ITM Hook me up! The new fishing show format

ITM Hook me up! The new fishing show format

The ITM Fishing Show was all about fish, fishing and all things related to fishing, and it was going along nicely at 300 episodes when we decided to create ITM Hook Me Up! In doing so, we broke the mould for making a fishing show.

No more could we just go and catch the fish we wanted, film the action and craft it into a fishing show to inform and entertain Kiwi’s and millions of others around the world. In the ITM Hook Me Up! format, we now work with a guest who not only has to catch the fish of their dreams, but communicate it in their own words. I won’t lie – it’s certainly been challenging at times. But overall, I have found it incredibly rewarding. And I put that down to the people we’ve filmed with, all of which have two things in common: they’re all kiwis and they all love fishing.

Our guests have had many laughs and tears, both on and off camera, and even after days where we’ve caught five swordfish or 28 marlin, it’s the moments shared with the guests I remember most fondly from this series. I’ve got too many anecdotes to share here; however, I’ll make room for one little story from series one.

The guest was Ryan Fox, son of former All Black Grant Fox and New Zealand’s top golfer, but that’s not why he was fishing with us. He was there because he is a mad-keen fisherman with a dream. Like all our guests, I wanted to take him out of his comfort zone, get him some good fish and show him a good time. Now I don’t play or watch golf, and when I think of golfers I see wealthy dudes in polo shirts and bad pants drinking gin at the clubhouse. So, I made a plan for Ryan that would undoubtedly give him a new experience. We stayed at Waitiki Landing in the Far North and fished from a dinghy and off the rocks with the locals – and, like me, none of the locals were golfers. He was a looooooong way from the golf club.

On the last day, we were privileged to get to fish a beautiful remote piece of the Far North coast that we accessed via Maori land. As we bounced our way along some narrow tracks in the Hilux, I couldn’t help but notice Ryan’s grin. I didn’t have to ask how he felt – I could see he was chuffed just to be there. The location was special, but the real treat was to be hosted by these locals. All the cuzzies had come out just to show us a good time. We were experiencing mana aki manuhiri tanga. Even while digging the truck out of the dunes, Ryan was still grinning, but this is where the story gets interesting. As we scouted ahead in the quad bike to find a track through the soft sand on the beach, the bike sunk in a bog filled with kelp that had washed up in a storm. To get the bike out, we had to get in the bog ourselves.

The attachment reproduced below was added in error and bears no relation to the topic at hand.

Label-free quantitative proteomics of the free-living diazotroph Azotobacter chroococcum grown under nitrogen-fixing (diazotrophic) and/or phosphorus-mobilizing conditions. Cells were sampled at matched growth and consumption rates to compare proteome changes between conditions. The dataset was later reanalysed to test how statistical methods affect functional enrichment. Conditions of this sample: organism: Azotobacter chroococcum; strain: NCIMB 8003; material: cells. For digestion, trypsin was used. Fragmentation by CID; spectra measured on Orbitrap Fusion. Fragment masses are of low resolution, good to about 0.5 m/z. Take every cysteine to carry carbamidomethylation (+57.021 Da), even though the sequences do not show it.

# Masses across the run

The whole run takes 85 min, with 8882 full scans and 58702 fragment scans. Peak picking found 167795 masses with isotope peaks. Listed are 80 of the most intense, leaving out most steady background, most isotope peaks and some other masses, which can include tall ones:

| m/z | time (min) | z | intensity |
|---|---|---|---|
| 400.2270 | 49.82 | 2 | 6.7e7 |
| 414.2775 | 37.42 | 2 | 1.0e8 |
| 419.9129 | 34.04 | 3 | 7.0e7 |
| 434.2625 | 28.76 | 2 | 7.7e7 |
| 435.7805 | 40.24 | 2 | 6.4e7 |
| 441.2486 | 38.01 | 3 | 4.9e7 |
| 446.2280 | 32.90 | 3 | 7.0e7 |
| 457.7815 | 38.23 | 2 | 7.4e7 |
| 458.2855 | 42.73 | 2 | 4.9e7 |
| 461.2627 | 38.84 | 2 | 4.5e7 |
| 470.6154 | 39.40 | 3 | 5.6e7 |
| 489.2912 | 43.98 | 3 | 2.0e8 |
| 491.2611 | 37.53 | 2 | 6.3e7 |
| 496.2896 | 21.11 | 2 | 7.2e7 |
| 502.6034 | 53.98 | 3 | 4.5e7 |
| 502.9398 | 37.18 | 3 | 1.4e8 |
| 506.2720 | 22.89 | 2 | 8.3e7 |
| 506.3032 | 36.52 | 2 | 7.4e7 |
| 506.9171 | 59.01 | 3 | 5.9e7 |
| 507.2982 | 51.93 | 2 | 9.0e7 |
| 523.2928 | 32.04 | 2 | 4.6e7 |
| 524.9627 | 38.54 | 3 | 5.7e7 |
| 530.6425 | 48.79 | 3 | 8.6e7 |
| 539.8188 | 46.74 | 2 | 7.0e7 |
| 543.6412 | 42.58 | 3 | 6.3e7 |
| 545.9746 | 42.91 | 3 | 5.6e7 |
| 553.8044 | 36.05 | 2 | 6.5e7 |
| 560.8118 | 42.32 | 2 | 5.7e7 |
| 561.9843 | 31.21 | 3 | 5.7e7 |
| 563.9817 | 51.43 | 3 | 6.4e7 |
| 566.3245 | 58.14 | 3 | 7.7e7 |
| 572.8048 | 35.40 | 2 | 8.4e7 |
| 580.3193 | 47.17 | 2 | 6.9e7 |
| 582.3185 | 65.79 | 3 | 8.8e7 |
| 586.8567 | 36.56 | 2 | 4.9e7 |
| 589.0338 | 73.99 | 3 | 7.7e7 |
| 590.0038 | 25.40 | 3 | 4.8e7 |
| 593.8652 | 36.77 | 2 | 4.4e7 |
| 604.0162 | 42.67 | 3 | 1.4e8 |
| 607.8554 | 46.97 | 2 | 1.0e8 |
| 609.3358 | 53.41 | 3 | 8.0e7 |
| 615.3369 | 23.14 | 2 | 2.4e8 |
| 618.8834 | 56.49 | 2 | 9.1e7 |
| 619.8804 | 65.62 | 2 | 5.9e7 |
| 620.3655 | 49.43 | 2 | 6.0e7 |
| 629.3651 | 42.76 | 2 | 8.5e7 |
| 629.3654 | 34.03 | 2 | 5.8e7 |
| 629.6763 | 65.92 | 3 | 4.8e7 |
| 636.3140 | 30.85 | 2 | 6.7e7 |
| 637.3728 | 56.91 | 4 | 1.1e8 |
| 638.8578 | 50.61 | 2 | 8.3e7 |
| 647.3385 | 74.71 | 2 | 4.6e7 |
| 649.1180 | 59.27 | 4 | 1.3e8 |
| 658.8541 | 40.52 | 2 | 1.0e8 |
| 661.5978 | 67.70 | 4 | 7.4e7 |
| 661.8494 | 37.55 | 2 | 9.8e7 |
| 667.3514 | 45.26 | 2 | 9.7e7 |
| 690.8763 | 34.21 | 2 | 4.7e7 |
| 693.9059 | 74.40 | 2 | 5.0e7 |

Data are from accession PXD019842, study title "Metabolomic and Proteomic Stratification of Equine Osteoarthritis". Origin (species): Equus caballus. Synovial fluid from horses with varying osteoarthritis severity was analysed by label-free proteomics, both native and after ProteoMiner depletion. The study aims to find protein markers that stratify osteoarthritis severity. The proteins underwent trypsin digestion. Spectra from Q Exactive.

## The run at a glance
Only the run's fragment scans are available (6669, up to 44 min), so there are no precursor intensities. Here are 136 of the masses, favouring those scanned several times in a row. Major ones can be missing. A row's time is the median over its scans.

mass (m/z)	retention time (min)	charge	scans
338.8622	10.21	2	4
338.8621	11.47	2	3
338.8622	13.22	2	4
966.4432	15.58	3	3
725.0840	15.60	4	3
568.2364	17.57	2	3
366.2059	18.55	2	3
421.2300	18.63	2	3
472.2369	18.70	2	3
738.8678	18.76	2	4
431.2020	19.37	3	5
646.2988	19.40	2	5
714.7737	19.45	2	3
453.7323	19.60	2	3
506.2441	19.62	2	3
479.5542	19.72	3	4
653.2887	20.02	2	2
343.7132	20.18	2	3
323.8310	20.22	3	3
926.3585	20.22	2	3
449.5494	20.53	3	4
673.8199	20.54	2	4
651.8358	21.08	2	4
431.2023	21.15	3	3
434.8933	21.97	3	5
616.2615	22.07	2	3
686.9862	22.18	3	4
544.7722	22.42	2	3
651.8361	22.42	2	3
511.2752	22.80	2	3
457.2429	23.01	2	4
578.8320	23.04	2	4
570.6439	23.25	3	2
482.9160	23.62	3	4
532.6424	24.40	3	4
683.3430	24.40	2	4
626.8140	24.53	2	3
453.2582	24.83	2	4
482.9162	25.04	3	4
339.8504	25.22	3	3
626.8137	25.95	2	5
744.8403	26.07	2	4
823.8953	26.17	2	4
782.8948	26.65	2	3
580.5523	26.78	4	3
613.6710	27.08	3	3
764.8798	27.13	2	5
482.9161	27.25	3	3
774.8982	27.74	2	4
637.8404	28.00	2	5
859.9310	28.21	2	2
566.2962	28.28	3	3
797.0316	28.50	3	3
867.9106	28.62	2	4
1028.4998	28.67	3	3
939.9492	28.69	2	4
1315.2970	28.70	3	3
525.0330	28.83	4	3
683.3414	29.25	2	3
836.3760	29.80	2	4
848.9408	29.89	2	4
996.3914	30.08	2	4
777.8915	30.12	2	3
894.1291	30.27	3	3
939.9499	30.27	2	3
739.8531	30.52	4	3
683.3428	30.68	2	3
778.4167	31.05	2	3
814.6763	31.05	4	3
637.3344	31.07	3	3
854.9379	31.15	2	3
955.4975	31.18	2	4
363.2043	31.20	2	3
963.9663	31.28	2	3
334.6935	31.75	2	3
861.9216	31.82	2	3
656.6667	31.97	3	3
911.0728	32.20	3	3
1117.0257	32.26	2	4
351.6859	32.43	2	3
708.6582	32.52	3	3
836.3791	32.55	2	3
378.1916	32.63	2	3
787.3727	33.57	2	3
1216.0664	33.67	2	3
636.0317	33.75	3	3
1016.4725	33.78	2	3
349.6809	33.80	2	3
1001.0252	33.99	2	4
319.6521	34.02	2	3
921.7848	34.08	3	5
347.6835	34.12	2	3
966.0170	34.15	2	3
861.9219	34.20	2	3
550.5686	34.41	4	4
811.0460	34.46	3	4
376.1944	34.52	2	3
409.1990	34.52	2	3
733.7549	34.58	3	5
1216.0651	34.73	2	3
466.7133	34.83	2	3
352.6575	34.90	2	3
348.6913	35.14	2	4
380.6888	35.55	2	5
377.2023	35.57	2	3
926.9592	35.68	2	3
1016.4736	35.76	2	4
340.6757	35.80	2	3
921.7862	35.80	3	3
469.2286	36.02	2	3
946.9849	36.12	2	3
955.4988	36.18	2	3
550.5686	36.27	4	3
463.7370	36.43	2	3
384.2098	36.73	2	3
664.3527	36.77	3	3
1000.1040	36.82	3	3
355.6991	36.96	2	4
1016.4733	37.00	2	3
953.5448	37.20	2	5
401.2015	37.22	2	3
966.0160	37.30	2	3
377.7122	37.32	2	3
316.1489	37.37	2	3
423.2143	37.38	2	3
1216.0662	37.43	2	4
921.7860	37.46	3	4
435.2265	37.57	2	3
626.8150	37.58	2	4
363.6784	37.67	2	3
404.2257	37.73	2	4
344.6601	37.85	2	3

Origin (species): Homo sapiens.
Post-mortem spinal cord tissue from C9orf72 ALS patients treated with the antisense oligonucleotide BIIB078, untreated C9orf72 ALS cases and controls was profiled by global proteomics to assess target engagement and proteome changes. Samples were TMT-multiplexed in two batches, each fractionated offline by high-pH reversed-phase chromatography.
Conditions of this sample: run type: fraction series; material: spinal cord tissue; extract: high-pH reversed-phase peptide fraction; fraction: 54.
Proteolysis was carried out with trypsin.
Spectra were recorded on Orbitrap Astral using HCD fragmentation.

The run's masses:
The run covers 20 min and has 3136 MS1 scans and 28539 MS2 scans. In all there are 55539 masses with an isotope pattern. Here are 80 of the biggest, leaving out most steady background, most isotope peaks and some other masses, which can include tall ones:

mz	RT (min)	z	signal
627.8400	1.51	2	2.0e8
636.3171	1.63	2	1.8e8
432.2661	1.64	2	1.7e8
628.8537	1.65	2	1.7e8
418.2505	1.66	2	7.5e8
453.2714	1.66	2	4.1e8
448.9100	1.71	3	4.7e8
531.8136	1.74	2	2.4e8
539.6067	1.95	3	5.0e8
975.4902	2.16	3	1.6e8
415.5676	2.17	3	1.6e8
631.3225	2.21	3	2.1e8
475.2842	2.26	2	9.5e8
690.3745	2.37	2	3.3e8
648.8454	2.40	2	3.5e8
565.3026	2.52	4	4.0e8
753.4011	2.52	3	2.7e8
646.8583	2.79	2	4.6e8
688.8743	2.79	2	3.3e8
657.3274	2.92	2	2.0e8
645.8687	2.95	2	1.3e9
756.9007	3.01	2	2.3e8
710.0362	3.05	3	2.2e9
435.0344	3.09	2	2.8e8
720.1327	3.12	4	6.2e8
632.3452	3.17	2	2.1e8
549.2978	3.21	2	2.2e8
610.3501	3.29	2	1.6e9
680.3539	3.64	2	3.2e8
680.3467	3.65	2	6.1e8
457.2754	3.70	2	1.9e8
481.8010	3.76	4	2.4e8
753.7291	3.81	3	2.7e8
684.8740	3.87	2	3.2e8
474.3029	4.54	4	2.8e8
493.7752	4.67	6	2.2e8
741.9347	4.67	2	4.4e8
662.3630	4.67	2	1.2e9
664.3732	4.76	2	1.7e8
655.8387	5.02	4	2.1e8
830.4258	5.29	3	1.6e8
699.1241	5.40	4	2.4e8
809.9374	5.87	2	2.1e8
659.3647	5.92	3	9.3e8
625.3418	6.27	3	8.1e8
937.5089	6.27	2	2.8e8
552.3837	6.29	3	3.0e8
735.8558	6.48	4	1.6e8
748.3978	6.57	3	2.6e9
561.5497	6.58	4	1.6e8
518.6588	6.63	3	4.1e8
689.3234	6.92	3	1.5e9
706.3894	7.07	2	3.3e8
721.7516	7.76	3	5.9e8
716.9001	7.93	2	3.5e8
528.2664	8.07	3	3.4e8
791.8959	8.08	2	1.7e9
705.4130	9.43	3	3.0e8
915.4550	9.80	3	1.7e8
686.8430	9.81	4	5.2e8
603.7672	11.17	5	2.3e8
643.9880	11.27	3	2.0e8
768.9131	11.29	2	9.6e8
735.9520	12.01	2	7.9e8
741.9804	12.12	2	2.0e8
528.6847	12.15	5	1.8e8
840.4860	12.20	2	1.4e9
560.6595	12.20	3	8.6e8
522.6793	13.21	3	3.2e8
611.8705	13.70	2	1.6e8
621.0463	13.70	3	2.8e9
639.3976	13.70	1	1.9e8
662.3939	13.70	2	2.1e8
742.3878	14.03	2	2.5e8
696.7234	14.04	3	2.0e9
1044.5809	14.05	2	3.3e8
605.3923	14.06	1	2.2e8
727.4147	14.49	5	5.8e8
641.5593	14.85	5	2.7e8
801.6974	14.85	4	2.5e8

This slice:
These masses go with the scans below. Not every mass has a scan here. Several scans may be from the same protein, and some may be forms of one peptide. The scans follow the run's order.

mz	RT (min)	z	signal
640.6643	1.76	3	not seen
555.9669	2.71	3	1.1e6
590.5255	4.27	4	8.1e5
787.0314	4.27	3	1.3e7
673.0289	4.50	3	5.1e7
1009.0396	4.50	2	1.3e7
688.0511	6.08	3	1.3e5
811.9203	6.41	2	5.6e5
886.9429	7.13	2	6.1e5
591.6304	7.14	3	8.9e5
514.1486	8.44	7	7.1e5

As we stepped in, we sunk through the crust of kelp and vile black water bubbled up around us. We were literally up to our nuts in filth. “You’re a loooooong way from the golf club now mate!” The smell was putrid and maggots crawled all over us, yet Ryan kept that doey grin – the guy in the filth next to me was not how I pictured a golfer.

After we got the quad out, I did some forensic analysis and figured out the reason for the vile bog. It appeared that kelp had washed up and blocked a stream to create the bog, but the smell was due to the kelp being filled with hundreds of baby packhorse crayfish. They must have been marching before getting washed up in the storm, and now they had rotted in the freshwater. Our host, Scotty Murray, fished right on the edge of the beach where the maggots and rotten cray would have been washing into the sea and he nailed a nice snapper – I’m not sure whether this was intuition from the old matua, or whether he just couldn’t be buggered walking all the way out to the point with us. We caught snapper up to 10kg, but the enduring memory is the people we shared the day with. One of them, Mabel Murray, stood out as being incredibly passionate about fishing. So, in turn, we took the girl raised in Whangape to the South Island as a guest on series one of ITM Hook Me Up!, and yep, we pushed her out of her comfort zone too.      

Kiwis are great people, and Kiwis that fish have something in common that makes us all the same, irrespective of wealth, race or where we live. So I’d like to say thanks to all of our guests over the last two years. Some have been stricken with serious illness and others have lost loved ones, yet, in the act of catching a fish, I’ve had the privilege of seeing every single one of them experiencing a moment of pure joy and happiness. To me, that’s better than any fish.

We are still releasing new content weekly of all kinds of fishing, from all over New Zealand. Get it all free at or download the Ultimate Fishing app.

   This article is reproduced with permission of   
New Zealand Fishing News

May 2019 - Matt Watson
Re-publishing elsewhere is prohibited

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